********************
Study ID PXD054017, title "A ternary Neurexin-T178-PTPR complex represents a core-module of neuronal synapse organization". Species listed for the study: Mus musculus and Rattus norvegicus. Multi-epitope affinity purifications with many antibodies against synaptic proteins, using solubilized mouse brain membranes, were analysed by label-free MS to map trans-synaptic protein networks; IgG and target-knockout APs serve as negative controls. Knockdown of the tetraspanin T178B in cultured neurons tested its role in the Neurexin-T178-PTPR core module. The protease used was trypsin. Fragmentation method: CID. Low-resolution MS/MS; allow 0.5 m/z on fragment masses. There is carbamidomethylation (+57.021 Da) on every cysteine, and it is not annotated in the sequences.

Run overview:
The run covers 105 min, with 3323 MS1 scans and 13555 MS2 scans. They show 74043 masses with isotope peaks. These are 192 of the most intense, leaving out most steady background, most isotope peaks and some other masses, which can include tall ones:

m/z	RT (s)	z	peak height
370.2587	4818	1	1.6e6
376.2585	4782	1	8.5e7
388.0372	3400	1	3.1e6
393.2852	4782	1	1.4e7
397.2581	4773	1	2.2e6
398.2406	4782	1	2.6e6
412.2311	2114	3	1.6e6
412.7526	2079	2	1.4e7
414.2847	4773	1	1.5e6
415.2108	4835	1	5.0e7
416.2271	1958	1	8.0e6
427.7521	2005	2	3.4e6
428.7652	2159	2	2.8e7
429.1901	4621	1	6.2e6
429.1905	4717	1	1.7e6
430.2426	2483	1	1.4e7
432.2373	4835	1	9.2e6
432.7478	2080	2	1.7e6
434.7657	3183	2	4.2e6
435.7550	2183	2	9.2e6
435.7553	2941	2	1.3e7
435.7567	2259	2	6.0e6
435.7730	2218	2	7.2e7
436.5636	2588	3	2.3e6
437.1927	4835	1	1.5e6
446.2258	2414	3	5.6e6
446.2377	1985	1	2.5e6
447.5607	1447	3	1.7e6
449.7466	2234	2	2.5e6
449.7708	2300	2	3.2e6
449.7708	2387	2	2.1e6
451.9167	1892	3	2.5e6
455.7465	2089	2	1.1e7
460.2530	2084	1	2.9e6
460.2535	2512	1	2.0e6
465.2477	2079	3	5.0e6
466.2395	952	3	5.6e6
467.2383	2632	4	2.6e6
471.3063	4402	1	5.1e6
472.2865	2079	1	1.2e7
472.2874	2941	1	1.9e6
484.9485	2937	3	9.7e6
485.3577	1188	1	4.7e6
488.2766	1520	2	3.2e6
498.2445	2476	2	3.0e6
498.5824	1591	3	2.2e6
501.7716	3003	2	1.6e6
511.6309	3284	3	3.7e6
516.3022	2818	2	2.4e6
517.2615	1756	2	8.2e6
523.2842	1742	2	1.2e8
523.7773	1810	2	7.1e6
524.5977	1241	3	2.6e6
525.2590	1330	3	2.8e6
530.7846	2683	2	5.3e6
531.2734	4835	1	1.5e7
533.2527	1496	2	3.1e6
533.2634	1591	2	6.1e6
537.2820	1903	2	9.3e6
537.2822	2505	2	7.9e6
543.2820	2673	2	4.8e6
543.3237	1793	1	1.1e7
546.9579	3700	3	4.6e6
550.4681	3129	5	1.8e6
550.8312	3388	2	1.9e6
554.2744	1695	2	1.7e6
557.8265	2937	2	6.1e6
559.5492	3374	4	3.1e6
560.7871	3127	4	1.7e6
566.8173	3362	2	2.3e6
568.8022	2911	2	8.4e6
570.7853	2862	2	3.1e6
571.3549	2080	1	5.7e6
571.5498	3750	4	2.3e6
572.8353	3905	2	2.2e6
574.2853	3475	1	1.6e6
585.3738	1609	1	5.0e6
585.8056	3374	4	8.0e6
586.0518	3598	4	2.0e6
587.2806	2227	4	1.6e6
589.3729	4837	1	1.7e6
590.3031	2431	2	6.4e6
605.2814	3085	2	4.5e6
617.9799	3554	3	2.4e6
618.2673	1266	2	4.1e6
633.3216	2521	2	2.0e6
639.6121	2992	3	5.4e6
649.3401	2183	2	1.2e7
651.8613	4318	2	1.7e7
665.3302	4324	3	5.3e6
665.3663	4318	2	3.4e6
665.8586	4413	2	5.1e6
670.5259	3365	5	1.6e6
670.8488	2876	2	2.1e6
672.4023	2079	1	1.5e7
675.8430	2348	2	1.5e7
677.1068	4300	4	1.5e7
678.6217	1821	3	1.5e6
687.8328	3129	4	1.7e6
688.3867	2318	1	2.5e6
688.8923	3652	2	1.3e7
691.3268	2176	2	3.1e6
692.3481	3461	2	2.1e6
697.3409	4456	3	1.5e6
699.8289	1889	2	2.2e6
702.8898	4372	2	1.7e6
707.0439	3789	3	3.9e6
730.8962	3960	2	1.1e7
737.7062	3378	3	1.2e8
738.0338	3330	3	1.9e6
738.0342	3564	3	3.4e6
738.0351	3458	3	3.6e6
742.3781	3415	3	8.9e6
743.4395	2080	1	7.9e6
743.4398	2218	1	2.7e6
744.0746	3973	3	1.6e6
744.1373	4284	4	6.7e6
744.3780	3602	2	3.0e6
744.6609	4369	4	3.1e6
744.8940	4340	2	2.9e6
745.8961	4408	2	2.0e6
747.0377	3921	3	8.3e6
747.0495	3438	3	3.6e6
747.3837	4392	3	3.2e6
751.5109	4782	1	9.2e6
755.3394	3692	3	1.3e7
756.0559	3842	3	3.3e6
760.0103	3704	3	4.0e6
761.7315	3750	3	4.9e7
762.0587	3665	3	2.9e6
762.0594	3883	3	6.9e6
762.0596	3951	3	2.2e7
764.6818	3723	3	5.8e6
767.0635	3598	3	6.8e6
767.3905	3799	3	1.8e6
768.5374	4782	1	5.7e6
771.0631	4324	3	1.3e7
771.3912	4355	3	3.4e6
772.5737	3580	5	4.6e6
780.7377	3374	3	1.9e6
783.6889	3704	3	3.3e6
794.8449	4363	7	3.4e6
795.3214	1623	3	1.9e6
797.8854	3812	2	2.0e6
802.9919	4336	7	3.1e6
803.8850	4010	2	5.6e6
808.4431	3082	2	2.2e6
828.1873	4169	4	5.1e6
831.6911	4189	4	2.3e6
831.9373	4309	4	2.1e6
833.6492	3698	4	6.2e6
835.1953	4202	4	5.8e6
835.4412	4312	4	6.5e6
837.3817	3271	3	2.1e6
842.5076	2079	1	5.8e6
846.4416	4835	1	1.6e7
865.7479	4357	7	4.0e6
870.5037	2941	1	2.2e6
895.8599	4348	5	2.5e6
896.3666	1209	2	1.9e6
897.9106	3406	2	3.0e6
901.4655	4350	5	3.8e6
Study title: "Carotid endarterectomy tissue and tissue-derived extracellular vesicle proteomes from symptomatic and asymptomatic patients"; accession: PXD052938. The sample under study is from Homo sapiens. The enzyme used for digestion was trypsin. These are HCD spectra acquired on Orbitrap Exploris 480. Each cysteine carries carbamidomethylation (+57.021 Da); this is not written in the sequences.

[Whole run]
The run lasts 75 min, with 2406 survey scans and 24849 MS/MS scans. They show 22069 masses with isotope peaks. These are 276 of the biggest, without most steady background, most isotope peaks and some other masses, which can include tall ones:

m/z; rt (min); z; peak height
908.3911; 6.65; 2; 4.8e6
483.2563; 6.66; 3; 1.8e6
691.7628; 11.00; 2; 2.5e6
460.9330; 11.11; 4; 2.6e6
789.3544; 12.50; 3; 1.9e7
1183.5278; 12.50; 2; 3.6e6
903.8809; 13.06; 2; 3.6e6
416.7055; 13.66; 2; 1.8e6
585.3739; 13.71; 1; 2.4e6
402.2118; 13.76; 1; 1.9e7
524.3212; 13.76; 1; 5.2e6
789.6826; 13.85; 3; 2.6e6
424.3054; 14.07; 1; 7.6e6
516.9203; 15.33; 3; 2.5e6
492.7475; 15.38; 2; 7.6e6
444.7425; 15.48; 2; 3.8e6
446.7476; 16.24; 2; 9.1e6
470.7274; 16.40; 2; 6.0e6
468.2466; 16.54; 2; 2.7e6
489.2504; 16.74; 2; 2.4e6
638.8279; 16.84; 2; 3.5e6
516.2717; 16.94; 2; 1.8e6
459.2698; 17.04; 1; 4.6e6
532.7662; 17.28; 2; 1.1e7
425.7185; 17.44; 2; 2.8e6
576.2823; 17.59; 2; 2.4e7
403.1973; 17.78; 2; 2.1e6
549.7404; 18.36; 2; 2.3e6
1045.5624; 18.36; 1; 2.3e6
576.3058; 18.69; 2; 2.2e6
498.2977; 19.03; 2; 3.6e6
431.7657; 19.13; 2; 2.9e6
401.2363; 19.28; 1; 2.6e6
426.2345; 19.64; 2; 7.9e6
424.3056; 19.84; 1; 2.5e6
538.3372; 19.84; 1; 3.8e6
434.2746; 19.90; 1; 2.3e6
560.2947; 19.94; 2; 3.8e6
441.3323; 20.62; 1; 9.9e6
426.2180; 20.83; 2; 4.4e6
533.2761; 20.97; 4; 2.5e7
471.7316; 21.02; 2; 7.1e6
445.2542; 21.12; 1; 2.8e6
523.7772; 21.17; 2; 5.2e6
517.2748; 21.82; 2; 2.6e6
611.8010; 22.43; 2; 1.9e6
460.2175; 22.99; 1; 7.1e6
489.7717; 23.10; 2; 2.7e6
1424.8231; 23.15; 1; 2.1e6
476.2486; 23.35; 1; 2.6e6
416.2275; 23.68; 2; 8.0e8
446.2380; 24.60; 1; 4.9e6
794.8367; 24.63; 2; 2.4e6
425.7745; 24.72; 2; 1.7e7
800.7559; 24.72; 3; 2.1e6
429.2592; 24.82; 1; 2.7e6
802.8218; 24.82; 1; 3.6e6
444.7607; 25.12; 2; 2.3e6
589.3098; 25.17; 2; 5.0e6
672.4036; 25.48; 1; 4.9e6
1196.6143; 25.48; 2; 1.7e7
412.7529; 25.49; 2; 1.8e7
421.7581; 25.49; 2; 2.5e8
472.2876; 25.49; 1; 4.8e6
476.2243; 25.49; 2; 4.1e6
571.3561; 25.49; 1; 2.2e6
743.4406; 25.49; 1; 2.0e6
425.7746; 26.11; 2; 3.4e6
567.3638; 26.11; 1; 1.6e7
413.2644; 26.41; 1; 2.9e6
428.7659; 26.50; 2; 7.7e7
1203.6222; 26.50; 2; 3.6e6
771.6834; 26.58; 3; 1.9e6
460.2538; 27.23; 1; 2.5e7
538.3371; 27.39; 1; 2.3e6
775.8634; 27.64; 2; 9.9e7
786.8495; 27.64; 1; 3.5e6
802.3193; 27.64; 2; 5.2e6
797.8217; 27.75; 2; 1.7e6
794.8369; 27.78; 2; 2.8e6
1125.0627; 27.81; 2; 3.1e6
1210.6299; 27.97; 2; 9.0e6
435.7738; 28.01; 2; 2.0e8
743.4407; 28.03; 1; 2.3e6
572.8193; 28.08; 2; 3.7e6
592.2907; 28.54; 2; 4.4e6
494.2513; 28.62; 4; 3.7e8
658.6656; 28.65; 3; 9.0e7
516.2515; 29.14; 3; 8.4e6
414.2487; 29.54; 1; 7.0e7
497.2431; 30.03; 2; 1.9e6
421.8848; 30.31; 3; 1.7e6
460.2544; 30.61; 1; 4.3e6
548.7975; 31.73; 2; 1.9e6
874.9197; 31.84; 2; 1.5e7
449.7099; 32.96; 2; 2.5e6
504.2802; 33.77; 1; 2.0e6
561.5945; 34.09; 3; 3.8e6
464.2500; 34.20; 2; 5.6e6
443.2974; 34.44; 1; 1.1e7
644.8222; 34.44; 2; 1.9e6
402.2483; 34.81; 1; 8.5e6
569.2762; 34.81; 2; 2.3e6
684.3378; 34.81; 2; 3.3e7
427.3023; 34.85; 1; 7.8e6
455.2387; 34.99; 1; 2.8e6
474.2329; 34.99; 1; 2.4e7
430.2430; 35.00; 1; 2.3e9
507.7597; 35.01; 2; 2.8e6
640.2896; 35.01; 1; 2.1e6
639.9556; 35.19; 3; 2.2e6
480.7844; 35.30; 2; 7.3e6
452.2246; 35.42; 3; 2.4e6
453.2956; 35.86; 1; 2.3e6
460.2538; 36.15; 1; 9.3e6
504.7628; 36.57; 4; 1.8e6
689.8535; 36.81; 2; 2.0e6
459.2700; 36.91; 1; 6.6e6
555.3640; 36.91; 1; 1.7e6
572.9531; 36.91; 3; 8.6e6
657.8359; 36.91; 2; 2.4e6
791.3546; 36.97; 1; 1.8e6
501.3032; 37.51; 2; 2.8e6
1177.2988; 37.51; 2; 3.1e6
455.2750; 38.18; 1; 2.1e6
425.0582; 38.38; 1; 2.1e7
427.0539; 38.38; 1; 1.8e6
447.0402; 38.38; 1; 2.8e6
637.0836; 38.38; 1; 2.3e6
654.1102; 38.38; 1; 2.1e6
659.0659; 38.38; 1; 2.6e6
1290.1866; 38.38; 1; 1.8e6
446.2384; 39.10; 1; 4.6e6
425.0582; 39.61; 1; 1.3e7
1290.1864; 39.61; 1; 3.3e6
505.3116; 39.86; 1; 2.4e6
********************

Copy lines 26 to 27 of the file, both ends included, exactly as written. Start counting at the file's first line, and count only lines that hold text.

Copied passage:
435.7567	2259	2	6.0e6
435.7730	2218	2	7.2e7